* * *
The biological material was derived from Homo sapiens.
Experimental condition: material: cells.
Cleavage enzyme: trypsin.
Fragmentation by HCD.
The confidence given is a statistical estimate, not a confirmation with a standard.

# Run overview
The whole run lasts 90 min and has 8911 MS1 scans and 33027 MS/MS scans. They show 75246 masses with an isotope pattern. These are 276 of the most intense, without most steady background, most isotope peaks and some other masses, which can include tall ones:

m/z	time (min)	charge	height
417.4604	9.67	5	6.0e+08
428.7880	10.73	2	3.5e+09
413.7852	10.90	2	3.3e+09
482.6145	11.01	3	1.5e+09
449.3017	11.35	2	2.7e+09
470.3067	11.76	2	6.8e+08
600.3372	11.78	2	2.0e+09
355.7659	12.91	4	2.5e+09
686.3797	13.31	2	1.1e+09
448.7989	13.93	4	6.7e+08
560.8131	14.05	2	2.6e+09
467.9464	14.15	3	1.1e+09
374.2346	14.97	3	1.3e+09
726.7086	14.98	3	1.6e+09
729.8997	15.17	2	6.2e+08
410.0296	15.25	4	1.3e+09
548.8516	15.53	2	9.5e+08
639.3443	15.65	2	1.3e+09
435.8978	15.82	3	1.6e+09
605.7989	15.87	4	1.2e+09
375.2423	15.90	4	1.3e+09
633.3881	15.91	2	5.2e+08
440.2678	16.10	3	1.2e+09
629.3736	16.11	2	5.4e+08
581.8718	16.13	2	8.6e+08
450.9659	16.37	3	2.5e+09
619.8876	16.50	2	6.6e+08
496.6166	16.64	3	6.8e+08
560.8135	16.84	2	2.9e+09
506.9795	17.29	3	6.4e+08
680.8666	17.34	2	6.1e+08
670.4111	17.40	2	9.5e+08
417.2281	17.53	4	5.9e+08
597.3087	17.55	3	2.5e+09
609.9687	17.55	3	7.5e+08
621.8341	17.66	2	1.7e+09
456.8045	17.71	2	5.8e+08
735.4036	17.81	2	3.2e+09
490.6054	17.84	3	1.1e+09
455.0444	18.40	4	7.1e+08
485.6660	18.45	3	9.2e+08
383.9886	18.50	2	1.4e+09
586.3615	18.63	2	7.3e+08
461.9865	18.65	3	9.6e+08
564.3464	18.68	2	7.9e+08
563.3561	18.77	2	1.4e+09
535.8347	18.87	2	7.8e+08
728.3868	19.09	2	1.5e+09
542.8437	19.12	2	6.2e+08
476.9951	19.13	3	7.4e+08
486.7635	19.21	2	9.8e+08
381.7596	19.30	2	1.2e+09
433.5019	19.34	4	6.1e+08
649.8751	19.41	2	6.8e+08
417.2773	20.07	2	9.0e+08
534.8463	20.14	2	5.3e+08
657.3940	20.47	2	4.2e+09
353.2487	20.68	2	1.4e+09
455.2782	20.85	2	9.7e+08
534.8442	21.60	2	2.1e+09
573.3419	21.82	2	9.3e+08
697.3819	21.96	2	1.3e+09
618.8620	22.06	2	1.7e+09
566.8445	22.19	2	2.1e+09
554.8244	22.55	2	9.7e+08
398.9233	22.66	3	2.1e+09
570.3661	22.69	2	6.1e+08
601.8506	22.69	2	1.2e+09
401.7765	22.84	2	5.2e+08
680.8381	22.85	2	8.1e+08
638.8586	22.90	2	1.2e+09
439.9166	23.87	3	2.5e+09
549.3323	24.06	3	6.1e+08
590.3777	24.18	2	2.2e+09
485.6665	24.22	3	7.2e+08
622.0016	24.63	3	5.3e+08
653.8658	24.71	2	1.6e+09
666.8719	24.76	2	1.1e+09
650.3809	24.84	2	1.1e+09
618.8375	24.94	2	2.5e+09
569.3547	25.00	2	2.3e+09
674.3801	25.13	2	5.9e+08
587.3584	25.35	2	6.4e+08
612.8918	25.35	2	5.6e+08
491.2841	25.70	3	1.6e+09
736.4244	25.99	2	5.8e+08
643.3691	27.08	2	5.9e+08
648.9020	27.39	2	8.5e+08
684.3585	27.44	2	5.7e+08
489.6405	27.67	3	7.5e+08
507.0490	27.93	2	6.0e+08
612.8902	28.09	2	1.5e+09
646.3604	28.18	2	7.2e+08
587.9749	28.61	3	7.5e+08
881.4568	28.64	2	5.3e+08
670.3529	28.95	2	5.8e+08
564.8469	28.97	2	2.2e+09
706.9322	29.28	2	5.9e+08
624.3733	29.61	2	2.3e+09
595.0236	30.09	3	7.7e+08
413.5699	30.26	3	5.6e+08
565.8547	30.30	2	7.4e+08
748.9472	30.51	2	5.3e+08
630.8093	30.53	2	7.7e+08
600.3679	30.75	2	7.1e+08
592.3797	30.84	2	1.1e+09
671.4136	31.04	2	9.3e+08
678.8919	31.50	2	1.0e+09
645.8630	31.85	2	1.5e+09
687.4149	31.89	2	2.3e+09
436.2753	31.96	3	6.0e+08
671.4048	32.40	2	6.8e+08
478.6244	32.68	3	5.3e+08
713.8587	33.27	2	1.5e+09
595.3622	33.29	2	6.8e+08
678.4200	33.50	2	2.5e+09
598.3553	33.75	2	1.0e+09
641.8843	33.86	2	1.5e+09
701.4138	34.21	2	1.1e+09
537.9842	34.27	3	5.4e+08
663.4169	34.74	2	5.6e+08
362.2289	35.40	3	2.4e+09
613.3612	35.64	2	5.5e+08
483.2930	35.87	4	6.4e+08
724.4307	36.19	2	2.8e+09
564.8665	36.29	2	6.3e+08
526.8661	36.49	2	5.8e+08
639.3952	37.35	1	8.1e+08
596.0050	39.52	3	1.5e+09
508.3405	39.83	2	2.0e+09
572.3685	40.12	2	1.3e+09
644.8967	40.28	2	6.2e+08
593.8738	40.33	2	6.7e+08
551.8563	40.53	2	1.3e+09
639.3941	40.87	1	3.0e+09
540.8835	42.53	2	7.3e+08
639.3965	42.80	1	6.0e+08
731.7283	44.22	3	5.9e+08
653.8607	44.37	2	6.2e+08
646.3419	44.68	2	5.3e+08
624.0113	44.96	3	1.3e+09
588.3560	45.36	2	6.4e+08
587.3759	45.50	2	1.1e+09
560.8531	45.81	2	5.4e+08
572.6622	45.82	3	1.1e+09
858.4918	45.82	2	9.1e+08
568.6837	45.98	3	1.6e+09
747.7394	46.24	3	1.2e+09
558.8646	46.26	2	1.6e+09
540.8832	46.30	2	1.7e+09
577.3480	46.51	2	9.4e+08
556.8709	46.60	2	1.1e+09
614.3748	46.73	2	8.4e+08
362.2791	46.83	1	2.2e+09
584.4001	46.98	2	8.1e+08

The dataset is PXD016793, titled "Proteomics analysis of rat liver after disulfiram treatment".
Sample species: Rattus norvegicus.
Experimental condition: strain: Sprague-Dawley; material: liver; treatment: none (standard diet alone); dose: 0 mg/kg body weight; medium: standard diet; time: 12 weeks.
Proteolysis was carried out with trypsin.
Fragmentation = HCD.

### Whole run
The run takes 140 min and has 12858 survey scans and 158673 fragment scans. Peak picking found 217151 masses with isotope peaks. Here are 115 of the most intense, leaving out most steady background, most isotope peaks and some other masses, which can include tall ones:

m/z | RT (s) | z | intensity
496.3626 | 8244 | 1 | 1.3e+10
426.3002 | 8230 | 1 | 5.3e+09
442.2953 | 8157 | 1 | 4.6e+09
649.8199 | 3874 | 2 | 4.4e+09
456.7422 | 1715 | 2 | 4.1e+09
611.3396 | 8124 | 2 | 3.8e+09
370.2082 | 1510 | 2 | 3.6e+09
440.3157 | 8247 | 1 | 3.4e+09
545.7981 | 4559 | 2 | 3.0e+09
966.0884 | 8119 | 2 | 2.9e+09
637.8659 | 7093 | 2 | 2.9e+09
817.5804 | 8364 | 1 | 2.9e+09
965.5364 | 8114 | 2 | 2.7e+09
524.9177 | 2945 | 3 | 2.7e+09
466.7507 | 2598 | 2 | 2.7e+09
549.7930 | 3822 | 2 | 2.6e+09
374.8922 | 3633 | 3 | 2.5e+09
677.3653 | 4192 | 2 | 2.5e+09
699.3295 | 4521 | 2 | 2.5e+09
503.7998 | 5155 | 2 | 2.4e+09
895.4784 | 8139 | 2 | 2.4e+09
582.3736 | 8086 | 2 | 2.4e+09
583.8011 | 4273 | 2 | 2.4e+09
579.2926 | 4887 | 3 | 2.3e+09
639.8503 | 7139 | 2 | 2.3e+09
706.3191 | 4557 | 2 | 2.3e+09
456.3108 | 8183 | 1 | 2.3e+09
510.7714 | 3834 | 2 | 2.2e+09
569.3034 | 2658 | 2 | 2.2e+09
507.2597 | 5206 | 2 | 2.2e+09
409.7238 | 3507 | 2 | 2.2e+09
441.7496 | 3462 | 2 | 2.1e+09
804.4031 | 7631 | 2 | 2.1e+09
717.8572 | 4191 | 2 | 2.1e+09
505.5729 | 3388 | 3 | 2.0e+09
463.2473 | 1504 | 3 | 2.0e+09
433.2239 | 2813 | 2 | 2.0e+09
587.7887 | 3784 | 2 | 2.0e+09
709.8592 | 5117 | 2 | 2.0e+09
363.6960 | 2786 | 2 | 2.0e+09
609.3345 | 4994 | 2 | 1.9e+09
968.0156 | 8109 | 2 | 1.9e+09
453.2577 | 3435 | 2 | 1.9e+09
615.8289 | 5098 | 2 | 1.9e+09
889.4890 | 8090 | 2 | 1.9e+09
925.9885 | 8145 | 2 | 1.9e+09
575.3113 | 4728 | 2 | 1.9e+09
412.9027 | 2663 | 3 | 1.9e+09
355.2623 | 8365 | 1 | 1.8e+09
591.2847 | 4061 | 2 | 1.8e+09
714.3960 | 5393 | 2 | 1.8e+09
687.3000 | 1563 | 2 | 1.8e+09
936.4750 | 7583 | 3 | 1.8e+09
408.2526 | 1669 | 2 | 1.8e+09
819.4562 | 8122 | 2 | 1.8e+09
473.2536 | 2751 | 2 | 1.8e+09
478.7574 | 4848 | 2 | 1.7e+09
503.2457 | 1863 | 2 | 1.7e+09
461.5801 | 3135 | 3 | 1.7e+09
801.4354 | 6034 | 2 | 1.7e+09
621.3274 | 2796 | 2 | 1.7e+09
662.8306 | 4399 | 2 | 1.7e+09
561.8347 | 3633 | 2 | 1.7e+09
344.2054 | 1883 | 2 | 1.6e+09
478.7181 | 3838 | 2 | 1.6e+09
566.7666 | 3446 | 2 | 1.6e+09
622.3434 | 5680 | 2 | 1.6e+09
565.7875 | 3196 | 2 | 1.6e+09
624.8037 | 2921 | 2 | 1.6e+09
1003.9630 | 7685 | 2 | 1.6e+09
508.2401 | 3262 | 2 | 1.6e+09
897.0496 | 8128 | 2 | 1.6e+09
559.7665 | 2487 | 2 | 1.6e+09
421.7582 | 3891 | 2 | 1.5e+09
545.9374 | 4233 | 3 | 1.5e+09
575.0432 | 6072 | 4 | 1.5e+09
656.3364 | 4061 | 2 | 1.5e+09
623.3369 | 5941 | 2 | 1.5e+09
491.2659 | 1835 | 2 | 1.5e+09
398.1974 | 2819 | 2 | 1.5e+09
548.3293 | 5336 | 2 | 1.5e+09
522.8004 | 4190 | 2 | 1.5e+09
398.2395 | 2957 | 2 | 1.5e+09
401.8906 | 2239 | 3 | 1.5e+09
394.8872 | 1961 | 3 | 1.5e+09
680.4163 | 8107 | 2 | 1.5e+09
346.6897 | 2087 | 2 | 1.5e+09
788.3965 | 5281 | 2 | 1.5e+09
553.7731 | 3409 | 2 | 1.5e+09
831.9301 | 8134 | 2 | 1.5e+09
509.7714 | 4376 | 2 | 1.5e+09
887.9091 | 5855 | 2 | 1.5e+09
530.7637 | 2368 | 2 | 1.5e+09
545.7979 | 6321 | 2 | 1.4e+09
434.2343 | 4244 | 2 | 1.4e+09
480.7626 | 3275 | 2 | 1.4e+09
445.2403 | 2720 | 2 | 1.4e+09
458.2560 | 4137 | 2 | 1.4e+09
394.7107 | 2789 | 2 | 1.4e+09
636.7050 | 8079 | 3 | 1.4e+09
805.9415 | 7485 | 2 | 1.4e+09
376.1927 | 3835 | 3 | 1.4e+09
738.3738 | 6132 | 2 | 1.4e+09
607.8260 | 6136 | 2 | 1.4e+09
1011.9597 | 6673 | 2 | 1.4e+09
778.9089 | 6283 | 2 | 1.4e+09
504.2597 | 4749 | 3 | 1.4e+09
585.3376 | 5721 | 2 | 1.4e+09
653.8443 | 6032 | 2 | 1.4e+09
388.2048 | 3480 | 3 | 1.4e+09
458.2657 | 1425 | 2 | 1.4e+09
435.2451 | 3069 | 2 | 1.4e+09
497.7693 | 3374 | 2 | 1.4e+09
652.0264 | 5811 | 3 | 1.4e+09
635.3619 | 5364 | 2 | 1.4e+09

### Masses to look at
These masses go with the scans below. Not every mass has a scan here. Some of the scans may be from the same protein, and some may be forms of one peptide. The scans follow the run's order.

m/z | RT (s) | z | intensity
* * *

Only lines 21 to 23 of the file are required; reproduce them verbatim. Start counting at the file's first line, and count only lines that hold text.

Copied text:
374.2346	14.97	3	1.3e+09
726.7086	14.98	3	1.6e+09
729.8997	15.17	2	6.2e+08